Richard Armstrong

  • Jon Peterson

    In his new work, a series of small shelters deposited at sites around downtown Los Angeles’ skid row, JON PETERSON has neatly grafted function and relevance onto the sadly barren tree of public sculpture, thereby infecting both the milk-fed G.S.A. branch and the adjustably megalomaniacal site-specific one.

    Peterson’s work is small, portable, and playfully painted in bright primary colors. It is made to cover one supine body in relative comfort or more if desired. So much for scale, site-specificty, and color.

    Intended as refuges for urban vagrants, Peterson made and put out four of the shelters

  • “Dialogue/Discourse/Research”

    “Dialogue/Discourse/Research’’ gathers six people—David Antin, Eleanor Antin, Helen and Newton Harrison, Fred Lonidier, and Barbara Strasen. Despite a rhetorical attempt to consider the six allied by a post-modernist attitude, in that ”they recognize that there is no domain of human investigation that can not also be the province of the visual artist," the evidence as shown here supports no such alliance. Mr. Antin, as a poet, hardly qualifies as a visual artist—his contribution to the exhibition is a transcript of a recitation he made at the museum. Similarly, Strasen’s work is really not

  • Karen Carson

    At least part of the impact of Karen Carson’s new paintings is attributable to their unfamiliarity. In her elliptical oil on canvas pieces and the smaller water-based paintings on paper Carson establishes a series of vortices—configurations of stacked, jagged, overlapping planes of variously colored arcs, ziggurats, L-shapes, triangles, and odd geometric fragments. These paintings are radically different both from her previous work (especially the starkly rendered, illusionistic drawings of objects for which she is best known) and from that of any other abstract painter in town. In the turn away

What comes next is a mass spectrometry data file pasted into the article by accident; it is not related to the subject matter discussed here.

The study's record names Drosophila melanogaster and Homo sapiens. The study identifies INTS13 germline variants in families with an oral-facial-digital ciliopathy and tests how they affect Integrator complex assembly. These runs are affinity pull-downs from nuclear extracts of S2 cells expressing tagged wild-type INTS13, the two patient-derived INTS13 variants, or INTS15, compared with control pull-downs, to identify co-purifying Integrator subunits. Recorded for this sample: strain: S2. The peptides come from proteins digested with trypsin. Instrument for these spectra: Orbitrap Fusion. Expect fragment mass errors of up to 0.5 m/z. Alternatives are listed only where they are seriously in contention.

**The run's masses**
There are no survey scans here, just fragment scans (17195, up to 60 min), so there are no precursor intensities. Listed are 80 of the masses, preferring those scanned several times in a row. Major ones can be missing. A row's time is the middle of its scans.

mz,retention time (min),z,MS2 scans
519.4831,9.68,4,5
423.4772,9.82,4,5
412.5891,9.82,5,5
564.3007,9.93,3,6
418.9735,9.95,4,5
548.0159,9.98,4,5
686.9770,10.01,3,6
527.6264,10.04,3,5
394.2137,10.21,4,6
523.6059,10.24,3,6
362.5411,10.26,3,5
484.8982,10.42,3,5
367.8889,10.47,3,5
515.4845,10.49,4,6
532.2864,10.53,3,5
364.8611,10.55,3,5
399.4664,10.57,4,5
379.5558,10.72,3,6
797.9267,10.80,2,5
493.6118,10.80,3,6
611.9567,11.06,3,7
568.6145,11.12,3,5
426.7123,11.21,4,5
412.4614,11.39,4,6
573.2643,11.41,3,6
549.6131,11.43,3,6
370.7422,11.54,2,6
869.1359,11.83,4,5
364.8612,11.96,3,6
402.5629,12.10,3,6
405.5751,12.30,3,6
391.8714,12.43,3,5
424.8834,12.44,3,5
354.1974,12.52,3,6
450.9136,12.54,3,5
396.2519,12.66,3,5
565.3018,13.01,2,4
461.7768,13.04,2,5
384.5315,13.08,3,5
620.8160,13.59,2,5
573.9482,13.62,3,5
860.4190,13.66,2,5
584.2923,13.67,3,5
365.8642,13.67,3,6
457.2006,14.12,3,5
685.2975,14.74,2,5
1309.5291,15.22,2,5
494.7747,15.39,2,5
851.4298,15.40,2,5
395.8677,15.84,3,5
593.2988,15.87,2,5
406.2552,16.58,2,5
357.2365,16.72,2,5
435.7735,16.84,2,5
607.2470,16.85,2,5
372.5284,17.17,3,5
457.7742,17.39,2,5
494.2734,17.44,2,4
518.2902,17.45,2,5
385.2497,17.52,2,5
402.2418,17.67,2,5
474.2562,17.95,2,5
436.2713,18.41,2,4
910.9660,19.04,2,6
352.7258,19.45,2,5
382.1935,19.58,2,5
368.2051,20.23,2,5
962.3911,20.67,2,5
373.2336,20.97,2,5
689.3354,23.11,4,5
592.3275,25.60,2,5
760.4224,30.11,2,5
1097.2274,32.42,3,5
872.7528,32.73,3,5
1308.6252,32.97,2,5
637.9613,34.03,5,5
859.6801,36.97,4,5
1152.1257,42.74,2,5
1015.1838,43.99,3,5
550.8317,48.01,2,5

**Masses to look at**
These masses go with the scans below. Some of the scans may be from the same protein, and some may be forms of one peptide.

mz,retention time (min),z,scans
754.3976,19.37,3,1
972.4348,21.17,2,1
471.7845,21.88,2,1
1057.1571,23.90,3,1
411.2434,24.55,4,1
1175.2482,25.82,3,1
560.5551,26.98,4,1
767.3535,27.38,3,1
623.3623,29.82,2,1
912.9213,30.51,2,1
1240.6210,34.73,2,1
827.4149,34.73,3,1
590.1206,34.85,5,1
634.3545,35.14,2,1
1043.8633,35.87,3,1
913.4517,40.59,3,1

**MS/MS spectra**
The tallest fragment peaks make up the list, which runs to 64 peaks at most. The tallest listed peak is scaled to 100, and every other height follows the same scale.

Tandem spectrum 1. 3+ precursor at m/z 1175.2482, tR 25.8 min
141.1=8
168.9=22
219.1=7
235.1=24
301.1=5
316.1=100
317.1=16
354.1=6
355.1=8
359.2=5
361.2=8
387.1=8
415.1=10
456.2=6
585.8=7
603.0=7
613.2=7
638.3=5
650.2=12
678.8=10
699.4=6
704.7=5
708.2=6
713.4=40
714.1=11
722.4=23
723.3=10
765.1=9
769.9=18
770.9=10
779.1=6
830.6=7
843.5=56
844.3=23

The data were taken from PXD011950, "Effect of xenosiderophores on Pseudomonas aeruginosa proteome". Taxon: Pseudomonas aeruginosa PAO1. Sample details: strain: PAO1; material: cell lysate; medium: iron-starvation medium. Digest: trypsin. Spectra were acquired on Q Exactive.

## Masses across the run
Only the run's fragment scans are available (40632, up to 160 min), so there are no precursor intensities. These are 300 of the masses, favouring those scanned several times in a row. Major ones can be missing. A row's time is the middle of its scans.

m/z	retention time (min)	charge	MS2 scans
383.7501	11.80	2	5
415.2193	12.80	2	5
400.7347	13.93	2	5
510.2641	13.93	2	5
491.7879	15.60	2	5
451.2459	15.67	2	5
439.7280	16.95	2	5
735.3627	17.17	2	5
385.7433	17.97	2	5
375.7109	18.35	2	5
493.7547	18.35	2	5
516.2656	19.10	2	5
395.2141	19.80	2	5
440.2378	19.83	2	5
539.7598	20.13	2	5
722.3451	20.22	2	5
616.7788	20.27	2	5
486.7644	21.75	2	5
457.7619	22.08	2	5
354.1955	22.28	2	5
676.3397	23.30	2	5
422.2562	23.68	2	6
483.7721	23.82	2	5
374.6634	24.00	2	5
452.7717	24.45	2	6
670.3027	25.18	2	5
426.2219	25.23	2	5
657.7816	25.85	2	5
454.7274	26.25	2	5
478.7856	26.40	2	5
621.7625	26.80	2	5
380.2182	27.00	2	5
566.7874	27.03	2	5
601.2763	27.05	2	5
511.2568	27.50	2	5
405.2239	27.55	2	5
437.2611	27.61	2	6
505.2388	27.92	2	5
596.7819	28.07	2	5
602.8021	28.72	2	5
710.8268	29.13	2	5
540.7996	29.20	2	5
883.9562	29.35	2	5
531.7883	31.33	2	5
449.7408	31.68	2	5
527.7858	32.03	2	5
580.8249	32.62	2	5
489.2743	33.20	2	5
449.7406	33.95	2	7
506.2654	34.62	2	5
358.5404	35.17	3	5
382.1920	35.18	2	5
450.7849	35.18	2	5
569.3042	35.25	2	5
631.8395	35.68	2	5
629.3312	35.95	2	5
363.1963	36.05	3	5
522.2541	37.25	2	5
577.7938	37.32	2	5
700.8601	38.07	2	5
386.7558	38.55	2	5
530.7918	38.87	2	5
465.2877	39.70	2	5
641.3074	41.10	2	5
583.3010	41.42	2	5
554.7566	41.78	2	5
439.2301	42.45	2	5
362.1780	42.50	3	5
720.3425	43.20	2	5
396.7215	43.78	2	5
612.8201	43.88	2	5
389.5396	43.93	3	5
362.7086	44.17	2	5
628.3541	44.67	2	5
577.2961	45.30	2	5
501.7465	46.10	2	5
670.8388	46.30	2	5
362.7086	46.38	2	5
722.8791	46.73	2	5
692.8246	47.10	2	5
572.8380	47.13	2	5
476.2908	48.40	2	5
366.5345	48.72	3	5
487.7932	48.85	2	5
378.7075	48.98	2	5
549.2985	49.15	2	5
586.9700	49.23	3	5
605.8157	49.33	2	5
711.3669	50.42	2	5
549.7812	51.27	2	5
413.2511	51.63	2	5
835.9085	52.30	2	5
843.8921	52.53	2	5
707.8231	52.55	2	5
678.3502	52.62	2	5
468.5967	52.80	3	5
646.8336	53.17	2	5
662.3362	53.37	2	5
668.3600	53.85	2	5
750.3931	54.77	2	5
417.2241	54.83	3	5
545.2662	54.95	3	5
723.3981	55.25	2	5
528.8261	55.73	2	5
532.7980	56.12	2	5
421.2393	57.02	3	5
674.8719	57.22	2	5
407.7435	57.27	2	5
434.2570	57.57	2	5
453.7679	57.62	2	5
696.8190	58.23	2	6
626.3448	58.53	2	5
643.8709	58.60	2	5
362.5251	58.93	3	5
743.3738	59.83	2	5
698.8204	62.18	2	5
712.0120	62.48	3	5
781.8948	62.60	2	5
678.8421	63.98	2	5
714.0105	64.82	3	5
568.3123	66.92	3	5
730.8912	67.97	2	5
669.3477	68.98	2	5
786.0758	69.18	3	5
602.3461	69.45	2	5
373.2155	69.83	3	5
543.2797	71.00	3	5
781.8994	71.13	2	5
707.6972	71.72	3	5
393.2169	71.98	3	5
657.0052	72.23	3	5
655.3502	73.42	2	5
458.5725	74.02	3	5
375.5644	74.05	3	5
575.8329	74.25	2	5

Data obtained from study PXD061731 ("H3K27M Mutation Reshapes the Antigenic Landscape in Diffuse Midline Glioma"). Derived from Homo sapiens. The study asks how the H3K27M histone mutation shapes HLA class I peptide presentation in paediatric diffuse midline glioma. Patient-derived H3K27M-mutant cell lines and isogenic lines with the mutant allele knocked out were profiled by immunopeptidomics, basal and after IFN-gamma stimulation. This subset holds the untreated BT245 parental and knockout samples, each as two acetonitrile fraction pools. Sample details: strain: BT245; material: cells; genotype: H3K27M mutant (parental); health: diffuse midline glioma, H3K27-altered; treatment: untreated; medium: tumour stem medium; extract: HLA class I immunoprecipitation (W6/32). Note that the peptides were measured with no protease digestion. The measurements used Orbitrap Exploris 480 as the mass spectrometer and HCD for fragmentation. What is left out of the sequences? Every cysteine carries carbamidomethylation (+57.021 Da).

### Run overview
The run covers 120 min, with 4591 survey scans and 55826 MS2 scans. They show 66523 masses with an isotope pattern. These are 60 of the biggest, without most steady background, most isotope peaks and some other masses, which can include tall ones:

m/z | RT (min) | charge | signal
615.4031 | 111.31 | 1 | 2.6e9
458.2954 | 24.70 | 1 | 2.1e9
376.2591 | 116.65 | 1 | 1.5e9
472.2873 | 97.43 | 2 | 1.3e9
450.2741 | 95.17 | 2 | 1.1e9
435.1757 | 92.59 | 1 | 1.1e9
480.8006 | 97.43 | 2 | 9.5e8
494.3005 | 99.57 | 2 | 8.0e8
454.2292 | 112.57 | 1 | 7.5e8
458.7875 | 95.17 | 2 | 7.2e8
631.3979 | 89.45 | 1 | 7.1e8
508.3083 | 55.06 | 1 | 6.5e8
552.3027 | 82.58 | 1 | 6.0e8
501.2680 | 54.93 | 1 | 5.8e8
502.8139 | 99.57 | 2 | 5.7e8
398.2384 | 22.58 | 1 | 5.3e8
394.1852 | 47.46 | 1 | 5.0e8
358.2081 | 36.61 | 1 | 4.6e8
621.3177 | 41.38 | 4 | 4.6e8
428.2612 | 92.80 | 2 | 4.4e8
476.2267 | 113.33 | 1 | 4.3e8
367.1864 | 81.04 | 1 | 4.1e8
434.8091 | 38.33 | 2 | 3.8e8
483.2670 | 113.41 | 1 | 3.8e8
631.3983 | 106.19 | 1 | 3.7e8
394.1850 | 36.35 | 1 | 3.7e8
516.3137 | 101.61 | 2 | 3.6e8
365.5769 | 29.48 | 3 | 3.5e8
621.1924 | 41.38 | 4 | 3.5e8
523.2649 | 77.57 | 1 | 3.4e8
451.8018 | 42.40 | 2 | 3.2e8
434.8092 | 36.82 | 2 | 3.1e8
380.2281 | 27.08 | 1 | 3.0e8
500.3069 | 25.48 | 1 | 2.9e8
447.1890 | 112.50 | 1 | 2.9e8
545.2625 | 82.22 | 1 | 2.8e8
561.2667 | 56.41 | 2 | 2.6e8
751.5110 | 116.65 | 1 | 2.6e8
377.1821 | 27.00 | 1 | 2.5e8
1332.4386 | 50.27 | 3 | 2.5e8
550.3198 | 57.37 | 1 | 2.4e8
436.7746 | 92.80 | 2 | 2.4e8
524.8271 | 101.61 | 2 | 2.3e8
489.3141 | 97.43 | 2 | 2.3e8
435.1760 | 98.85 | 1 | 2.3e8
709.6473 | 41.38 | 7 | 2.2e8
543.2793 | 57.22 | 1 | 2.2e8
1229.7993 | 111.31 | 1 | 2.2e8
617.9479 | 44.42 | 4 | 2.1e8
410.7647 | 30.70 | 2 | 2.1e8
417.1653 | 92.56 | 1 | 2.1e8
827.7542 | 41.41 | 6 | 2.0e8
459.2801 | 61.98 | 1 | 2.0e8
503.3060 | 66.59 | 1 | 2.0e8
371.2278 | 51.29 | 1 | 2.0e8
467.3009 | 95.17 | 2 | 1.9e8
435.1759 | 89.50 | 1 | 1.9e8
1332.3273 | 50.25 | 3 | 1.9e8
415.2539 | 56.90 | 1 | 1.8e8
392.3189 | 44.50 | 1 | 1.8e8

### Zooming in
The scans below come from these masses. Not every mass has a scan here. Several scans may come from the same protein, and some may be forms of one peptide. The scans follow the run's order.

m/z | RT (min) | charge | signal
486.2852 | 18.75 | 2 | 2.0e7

• Christopher Georgesco

    Origami comes to mind amidst Christopher Georgesco’s new work, most of it smallish maquettes for large steel sculptures. In fact, origami could serve as a metaphor for the undeniably logical, surprisingly poetic way his forms have grown from one another in his work of the past five years. Georgesco’s earliest pieces, narrow, cast concrete totems about 10 feet high, were elegantly shaped so that each side read in planar counterpart to the other three. These obelisklike pieces subsequently developed into a series of concrete and steel tripods. A single profile of one of the earlier horizontal

  • Michael Brewster

    In the other-than-pejorative meanings of regionalism there must be an entry for indigenous style. Whenever a place is sufficiently nurturing or provocative to engender a look, technical or iconographic, among a number of resident artists what is shared and why should be considered. Los Angeles and its environs seem to foster experimentation with perceptual situations, most of them about light, often sunlight, as is evident in the work of such locals as Bob Irwin, Eric Orr, Maria Nordman, and Jim Turrell, all of them well known. Less well known, but at work in an area congruent with this group,

  • Mike Kelley

    Allegorical syllogisms are the stuff of Mike Kelley’s performances, and a pretense to logic underlies everything he does. Kelley presented three of his latest skits in a recent performance, while a show about poltergeists he had made collaboratively with David Askevold was on view. The simplest of the three pieces, My Space, showed Kelley at his maniacal, cogent best. In it he inveighs against plants since “if my behavior can affect plants/plants can influence my behavior.” The diatribe is punctuated by Kelley’s wild beating of a drum as he circles an unsuspecting succulent. Even as he insists